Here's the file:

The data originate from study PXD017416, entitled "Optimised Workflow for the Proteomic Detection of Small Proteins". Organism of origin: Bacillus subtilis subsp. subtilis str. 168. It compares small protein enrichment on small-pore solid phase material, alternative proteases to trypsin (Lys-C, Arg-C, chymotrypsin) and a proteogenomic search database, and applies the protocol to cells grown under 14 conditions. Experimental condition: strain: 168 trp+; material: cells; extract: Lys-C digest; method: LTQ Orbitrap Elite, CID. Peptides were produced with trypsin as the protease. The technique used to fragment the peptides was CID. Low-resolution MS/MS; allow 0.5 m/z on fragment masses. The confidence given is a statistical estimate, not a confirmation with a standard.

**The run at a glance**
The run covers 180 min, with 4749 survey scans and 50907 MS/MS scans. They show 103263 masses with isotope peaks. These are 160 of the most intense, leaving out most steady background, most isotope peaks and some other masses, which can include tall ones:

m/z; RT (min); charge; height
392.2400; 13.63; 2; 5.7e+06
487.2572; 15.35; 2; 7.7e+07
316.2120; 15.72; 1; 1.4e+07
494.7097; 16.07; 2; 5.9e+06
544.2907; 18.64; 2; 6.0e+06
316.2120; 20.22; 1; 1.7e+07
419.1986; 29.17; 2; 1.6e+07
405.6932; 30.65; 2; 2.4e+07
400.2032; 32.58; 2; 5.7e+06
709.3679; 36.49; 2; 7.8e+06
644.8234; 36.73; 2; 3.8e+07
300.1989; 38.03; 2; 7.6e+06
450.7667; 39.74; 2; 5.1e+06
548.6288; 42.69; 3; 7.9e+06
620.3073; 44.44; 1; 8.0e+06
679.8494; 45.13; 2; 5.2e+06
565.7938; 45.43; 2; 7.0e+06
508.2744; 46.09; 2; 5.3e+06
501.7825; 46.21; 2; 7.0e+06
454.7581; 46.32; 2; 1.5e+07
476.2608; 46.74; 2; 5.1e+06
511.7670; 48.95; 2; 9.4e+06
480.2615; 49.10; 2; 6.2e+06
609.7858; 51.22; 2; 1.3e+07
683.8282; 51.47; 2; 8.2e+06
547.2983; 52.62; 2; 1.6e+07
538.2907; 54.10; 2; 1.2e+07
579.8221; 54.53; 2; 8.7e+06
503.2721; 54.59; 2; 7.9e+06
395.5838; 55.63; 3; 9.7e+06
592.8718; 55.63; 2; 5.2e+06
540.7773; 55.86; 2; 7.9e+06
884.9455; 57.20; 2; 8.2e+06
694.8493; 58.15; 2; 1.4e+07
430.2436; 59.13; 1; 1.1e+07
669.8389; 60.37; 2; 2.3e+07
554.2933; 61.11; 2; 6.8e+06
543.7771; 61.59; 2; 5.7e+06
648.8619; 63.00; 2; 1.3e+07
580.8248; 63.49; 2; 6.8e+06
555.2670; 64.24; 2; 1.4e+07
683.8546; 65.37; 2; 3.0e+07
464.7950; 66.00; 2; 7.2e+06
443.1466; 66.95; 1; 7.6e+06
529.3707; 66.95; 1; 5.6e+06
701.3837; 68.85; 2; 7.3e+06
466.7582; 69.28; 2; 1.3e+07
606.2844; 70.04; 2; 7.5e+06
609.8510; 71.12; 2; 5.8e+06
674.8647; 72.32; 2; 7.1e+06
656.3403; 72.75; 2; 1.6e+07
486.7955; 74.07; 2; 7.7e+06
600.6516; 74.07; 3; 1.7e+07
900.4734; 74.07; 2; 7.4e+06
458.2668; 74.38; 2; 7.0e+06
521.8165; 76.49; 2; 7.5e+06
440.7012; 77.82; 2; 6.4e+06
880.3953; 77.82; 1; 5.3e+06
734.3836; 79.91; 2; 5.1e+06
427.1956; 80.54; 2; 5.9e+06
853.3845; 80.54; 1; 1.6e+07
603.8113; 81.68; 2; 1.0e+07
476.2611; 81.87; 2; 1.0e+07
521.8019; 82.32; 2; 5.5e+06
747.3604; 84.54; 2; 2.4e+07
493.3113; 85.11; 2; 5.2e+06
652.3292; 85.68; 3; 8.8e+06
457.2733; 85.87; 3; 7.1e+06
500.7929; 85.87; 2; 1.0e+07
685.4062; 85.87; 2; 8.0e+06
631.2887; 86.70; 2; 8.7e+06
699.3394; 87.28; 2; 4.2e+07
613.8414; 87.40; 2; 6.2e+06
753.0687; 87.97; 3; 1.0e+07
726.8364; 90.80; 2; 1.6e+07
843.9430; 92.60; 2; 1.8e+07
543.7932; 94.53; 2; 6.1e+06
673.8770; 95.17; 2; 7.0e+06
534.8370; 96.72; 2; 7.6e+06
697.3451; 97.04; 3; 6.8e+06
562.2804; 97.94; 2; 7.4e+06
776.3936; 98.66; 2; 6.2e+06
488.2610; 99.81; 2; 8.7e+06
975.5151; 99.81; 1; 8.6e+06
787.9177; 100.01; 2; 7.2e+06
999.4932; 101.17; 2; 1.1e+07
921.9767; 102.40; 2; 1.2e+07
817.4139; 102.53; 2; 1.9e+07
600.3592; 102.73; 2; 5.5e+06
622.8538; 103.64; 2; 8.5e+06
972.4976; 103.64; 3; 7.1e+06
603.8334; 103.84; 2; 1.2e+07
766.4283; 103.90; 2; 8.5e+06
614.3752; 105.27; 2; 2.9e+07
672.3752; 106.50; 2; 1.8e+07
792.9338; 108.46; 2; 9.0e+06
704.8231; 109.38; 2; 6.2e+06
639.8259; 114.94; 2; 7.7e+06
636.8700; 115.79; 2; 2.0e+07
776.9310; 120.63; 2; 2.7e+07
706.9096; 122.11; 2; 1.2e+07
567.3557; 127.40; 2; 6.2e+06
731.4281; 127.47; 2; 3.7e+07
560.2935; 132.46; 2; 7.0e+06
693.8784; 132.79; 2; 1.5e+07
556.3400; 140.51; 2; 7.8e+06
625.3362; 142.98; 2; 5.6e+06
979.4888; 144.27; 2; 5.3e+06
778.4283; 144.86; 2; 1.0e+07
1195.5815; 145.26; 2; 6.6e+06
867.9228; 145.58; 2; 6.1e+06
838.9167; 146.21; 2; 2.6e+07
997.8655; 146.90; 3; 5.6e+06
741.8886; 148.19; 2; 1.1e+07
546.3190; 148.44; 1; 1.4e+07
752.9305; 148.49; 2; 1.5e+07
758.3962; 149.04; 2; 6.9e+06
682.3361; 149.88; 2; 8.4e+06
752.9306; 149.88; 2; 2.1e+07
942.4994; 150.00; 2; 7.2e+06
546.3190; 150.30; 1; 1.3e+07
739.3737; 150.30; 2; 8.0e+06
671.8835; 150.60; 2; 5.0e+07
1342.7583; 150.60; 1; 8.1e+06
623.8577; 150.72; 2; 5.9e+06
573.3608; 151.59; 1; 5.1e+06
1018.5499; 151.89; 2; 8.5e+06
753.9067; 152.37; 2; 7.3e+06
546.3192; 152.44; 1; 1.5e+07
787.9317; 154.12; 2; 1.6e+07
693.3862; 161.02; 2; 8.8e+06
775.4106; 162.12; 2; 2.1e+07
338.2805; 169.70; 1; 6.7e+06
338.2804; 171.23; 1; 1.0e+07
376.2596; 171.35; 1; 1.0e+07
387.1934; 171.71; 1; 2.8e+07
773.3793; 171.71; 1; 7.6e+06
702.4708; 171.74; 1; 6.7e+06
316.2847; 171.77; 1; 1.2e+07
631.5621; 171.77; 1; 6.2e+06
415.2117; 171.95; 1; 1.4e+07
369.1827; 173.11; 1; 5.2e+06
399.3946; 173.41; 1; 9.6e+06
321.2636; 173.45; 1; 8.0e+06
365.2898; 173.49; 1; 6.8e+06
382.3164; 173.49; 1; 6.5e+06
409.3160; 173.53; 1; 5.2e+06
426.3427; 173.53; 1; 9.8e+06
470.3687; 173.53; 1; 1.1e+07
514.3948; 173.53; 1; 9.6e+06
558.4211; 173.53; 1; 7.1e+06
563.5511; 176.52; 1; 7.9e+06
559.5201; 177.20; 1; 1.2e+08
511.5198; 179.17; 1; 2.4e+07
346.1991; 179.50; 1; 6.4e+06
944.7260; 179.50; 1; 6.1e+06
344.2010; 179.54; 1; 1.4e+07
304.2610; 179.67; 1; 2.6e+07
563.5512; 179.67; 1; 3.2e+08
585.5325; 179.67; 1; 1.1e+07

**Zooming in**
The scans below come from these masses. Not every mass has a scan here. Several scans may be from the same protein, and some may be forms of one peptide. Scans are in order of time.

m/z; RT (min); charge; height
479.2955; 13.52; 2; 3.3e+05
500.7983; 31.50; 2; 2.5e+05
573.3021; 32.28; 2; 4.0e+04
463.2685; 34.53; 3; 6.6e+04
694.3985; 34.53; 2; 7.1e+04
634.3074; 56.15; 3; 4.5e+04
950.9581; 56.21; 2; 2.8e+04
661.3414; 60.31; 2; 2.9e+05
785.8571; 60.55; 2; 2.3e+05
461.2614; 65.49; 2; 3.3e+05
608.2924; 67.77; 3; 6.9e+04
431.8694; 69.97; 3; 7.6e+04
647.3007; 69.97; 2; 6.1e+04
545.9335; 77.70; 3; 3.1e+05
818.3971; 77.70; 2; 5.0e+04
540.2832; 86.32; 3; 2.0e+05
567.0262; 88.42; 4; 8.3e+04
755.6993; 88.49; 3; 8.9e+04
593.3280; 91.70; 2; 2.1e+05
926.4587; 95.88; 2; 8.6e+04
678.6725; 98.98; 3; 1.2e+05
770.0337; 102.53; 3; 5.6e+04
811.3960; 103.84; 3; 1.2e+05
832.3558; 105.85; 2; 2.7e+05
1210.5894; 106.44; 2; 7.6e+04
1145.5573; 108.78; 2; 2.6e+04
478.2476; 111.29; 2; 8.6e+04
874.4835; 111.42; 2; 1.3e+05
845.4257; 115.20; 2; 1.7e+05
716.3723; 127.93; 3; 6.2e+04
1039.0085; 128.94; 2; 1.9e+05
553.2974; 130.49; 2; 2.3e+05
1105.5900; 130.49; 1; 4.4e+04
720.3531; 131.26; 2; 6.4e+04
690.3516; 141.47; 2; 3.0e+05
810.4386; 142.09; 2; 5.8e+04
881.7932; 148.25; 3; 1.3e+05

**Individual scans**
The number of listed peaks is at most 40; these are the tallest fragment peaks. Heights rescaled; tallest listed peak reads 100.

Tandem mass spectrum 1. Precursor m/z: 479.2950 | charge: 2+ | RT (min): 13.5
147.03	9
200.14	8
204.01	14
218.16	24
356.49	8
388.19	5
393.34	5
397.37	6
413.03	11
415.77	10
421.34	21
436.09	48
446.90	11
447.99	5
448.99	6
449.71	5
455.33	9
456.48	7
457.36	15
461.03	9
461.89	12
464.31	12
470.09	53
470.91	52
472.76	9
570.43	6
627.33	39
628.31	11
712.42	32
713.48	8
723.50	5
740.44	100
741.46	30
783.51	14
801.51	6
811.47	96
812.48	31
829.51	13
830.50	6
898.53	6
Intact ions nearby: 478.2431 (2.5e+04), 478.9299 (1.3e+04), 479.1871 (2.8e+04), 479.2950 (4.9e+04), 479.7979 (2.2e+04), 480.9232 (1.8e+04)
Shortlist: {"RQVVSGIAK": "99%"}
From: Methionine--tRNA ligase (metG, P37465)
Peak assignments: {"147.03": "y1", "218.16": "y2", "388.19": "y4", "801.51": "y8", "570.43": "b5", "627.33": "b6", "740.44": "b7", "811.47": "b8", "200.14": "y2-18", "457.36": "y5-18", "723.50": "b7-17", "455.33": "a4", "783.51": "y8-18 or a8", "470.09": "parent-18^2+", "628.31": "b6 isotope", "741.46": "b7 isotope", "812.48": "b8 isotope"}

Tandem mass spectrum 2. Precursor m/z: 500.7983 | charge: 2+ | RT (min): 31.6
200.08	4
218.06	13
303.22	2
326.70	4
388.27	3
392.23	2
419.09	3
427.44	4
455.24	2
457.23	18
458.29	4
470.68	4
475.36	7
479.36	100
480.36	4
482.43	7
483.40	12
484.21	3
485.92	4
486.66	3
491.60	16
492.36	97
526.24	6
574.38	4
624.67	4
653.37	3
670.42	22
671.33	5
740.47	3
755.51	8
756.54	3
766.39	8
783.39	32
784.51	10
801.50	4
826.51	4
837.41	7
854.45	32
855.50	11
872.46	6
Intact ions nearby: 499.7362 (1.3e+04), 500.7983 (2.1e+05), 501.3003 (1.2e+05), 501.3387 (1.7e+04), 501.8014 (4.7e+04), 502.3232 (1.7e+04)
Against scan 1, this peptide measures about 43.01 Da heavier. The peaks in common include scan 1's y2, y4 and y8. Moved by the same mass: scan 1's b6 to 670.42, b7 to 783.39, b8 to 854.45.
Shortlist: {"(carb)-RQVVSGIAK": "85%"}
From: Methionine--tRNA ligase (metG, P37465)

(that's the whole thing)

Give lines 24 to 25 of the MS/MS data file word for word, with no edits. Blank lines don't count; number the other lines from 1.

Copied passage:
454.7581; 46.32; 2; 1.5e+07
476.2608; 46.74; 2; 5.1e+06